China’s United Front Strategy and Taiwan

Written by June Teufel Dreyer.

“United Front Work is an important magic weapon for the victory of the party’s cause.”

Xi Jinping, October 2017

The Chinese Communist Party (CCP)’s earliest experiences with united front work ended badly. On two separate occasions, the Soviet Union-based Communist International ordered the CCP to form a united front with the Chinese Nationalist Party (KMT). Both ventures ended in disaster for the CCP, with the KMT executing many of its members, real or suspect, in what became known as the White Terror.

Escaping to the countryside, Mao Zedong later built a CCP-dominated united front. After the party’s victory in 1949, he credited the united front as one of the three main weapons for the party’s basic success, along with the army and Marxist-Leninist theory.[1]  In the early years of the party’s rule, the united front became the ideological vehicle for the formation of the People’s Democratic Leadership, which was given institutional form in the Chinese People’s Political and Consultative Conference (CPPCC), guided by party’s United Front Work Department (UFWD). The CCP used the united front approach to create or, if need be, force, majority support for its policies, then taking the apparent fact of majority support as evidence of its own legitimacy. By the 1960s, although the UFWD and CPPCC continued to function there was, according to a leading scholar of the period, “hardly any pretence that it has important tasks to perform.”[2]

With its domestic value reduced even as its institutional forms remained, the focus of united front work turned outward, becoming more active in efforts to bend foreign opinion toward espousing the policies of the party-state. Of special interest was gaining support for the absorption (“re”-unification) of Taiwan into China. Major efforts were made to draw the Chinese diaspora communities that existed in many countries into this effort, even to funding sympathetic politicians’ efforts to be elected to public office. These have recently engendered much controversy in Australia and New Zealand. In the United States, at least thirteen Peaceful Unification Committees have been identified. The committees regularly lambaste the Taiwan government, calling it a false democracy, with a woman identified as Florence Fang said to be one of the more active members. It is not publicly known, however, whether their members are being recruited to donate into the American political system to target those who might influence the course of U.S. policy toward China.[3]

Not surprisingly, even greater efforts have been made within Taiwan. In 2005, Hsu Wen-lung, then-chairman of Taiwan’s giant Chi Mei corporation, which has large investments in China, was pressured to sign a letter entitled “In Support of One China,” “台湾和大陆属于一个中国” just before Taiwan’s presidential inauguration. According to the Taipei Times, in that same year Wang Huning, then director of the CCP’s Central Party Research Office and now a Politburo member, targeted more than twenty political figures from Taiwan’s Kuomintang (KMT) and Democratic Progressive Party (DPP) who had been marginalized by their respective parties and invited them to serve as organizing central committee members of a new, pro-Beijing, party.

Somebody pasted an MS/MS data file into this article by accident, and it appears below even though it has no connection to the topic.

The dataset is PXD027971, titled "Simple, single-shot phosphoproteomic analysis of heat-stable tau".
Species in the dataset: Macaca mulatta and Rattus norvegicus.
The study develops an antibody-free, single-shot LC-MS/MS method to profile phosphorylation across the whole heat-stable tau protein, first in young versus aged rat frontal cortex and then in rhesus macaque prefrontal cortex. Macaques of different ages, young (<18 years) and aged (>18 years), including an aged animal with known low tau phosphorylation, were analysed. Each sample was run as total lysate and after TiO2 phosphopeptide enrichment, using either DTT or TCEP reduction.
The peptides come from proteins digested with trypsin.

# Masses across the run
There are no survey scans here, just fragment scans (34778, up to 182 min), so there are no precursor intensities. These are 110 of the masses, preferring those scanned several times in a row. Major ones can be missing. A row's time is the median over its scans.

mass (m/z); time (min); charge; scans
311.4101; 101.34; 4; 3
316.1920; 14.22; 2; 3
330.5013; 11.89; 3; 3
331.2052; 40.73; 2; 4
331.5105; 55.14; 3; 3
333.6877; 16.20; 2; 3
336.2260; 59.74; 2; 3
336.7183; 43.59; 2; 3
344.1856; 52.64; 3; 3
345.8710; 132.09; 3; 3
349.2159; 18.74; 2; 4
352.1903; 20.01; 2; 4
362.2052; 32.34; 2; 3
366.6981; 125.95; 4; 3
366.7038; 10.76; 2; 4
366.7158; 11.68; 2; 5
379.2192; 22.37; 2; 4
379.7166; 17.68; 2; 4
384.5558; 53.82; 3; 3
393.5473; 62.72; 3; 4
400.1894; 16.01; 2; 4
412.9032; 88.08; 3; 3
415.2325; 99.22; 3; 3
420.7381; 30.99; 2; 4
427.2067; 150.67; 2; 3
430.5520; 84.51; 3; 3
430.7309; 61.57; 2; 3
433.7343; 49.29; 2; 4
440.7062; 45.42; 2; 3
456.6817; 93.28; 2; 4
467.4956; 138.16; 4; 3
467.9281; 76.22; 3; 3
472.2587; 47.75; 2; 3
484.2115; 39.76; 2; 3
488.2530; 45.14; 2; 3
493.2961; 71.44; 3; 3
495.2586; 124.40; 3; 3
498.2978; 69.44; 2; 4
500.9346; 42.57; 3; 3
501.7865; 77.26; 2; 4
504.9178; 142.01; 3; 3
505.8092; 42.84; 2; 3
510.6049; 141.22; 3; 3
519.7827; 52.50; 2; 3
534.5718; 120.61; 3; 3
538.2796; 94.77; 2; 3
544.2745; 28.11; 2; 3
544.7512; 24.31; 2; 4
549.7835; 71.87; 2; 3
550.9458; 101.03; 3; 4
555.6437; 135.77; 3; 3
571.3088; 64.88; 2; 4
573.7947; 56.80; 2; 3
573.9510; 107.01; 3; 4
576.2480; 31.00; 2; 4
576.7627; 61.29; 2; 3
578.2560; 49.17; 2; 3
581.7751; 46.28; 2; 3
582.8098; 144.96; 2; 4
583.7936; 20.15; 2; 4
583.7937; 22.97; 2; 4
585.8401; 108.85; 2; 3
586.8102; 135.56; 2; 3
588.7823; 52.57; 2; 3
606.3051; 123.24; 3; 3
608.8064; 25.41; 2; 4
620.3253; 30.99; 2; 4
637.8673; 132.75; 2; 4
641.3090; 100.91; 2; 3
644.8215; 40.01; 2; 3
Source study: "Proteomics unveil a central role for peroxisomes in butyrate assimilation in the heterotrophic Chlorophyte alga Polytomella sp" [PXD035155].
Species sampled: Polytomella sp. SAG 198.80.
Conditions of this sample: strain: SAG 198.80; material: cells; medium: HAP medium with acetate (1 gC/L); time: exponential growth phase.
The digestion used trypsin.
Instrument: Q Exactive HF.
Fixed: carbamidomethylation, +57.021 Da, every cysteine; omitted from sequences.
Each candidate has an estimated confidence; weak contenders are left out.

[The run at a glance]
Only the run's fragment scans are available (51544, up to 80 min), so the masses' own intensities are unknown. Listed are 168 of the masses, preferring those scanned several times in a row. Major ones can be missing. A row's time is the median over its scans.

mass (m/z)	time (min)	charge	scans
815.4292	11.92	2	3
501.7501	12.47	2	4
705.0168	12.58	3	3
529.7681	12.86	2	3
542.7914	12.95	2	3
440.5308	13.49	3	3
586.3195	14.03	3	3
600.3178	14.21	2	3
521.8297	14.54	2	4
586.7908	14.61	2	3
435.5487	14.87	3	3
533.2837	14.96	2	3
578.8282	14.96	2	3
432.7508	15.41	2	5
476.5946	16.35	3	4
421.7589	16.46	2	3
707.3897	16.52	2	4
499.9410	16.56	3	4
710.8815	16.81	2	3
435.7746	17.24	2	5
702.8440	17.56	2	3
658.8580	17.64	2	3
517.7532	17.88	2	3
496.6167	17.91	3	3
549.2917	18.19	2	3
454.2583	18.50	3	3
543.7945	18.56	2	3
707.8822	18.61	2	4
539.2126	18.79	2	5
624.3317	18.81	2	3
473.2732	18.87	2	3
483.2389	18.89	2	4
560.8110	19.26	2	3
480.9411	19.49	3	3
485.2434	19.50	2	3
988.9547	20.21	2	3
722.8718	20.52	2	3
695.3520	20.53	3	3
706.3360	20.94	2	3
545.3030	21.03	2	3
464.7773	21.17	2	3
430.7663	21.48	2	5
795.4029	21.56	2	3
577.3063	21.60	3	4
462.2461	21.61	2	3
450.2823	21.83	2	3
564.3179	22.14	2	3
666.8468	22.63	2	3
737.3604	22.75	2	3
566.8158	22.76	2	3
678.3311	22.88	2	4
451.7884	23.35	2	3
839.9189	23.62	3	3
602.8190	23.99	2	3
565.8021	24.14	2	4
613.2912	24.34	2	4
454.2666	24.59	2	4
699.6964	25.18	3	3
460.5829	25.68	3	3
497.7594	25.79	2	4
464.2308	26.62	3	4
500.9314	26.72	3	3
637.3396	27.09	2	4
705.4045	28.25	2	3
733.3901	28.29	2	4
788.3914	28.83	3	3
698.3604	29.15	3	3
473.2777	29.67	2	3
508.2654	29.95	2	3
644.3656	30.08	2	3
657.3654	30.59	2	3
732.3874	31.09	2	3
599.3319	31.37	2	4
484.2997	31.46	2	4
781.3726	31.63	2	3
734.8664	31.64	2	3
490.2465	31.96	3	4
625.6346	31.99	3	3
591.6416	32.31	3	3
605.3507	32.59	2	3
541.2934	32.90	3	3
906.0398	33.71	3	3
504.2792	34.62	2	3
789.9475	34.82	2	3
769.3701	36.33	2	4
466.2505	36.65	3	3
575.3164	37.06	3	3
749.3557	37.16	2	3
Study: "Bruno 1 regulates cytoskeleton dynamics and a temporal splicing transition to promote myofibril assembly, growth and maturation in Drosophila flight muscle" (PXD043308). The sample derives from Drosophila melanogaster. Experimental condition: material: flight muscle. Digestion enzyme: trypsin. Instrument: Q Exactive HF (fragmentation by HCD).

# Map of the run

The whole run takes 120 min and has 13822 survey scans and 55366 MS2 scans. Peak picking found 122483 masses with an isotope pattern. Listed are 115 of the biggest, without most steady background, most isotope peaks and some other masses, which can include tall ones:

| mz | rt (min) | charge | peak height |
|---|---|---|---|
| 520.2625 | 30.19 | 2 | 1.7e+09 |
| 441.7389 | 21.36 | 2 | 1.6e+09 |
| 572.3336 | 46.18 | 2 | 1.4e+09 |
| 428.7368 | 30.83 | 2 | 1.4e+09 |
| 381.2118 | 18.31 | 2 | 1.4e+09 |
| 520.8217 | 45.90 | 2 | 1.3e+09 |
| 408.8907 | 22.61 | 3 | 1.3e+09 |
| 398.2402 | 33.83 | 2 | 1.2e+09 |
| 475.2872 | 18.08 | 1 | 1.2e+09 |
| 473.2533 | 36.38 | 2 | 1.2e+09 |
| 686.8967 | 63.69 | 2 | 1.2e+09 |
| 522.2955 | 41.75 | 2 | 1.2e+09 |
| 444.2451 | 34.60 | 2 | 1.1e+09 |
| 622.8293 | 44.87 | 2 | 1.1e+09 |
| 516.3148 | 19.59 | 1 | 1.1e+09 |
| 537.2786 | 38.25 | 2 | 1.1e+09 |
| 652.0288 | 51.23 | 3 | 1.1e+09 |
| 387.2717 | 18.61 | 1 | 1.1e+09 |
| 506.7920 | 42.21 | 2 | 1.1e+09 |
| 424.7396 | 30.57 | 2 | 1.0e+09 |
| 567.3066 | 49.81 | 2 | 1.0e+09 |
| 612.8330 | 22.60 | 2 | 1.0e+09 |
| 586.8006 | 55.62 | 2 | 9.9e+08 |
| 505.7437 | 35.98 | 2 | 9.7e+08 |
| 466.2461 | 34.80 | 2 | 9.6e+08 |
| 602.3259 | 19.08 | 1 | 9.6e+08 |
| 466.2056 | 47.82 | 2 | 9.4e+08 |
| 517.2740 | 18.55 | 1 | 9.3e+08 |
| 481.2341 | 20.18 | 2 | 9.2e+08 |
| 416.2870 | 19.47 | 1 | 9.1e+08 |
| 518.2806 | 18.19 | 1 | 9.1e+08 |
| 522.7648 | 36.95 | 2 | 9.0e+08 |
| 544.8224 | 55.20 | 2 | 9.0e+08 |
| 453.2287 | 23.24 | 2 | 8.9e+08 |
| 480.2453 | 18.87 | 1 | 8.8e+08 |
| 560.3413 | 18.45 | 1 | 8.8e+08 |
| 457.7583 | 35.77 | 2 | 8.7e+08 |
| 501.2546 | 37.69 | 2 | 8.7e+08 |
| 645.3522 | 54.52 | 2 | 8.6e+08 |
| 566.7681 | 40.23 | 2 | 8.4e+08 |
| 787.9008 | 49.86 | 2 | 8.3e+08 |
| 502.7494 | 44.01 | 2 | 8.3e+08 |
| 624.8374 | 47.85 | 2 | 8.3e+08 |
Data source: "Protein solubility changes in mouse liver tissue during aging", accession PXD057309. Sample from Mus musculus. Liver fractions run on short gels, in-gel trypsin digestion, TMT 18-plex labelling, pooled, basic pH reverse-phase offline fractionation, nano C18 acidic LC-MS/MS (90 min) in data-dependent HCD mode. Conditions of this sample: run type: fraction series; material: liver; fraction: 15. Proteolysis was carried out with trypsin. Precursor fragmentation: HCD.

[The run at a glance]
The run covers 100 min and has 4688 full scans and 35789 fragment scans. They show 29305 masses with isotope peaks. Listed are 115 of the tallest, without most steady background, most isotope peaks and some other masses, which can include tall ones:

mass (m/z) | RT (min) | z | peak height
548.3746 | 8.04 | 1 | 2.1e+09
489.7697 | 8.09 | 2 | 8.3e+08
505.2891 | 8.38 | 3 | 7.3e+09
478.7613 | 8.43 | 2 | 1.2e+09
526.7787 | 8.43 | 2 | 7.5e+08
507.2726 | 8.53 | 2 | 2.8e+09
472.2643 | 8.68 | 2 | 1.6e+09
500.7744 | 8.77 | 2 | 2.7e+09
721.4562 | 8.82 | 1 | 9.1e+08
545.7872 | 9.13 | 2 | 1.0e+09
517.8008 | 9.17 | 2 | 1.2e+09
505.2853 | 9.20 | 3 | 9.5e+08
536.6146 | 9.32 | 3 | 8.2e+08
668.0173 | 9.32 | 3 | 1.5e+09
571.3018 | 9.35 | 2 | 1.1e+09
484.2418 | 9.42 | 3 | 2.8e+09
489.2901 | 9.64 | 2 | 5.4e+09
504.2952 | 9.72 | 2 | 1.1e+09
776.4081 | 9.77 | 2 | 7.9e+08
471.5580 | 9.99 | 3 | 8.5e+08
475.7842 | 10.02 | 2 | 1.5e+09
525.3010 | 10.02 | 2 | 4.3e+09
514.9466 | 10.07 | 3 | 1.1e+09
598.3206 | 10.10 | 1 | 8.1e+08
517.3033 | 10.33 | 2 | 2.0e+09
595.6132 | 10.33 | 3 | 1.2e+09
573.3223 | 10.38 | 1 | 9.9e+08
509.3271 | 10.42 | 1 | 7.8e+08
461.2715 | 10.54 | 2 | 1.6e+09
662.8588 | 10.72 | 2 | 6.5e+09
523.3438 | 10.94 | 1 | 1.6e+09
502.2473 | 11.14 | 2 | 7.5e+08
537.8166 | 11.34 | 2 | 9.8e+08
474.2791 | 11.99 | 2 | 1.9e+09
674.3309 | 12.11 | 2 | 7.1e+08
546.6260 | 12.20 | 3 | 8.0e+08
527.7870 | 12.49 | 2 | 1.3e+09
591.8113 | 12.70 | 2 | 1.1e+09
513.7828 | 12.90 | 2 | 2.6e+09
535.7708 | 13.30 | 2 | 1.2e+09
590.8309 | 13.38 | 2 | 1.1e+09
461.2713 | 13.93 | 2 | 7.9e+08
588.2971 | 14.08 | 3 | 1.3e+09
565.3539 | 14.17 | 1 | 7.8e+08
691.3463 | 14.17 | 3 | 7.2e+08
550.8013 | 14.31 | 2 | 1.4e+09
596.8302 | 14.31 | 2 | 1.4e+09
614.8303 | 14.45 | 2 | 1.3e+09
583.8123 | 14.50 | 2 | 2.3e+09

A book by exiled Chinese dissident Yuan Hongbing, The Taiwan Crisis, provided corroboration, stating that in June 2008 the Politburo had passed a political strategy for settling the Taiwan issue that listed organizing a political party in Taiwan as its most important united front tactic. In late 2017, investigators searched the residences of four prominent members of the New Party. The party, which espouses policies that echo those of the CCP, is legitimate under Taiwan law. The content of the materials seized in the raid has not been disclosed, but it has been alleged that the New Party had founded a paramilitary New China Youth Association with the goal of “wartime control.” A spokesperson for China’s Taiwan Affairs Office compared the raid to Chiang Kai-shek’s White Terror and condemned the authorities for “wantonly suppressing and persecuting the forces and people who advocate peaceful unification of the two sides of the Strait.”

It has frequently been asserted, and former Taiwan president Lee Teng-hui has explicitly stated, that China’s united front work in Taiwan includes sponsoring organized criminal activities to stir up inter-ethnic conflict and destabilize society. Indeed, Taiwan’s best-known gangster leader Chang An-lo, otherwise known as White Wolf, and a key member of the Bamboo Union organized crime organization, heads the Chinese Unity Promotion Party (CUPP) in Taiwan. According to the Japanese language Okinawa Times, Chang An-lo’s son Chang Wei went to Okinawa in late January for discussions with Japanese yakuza organization Kyokuryu-kai. Chang Wei described his trip as a private visit that was unconnected with the CUPP.  Taiwan’s Criminal Investigation Bureau contacted Japanese authorities, seeking information about the Kyokuryu’s sources of funding, its activities in Okinawa, and its ties with the CUPP, but did not divulge the content of their discussions.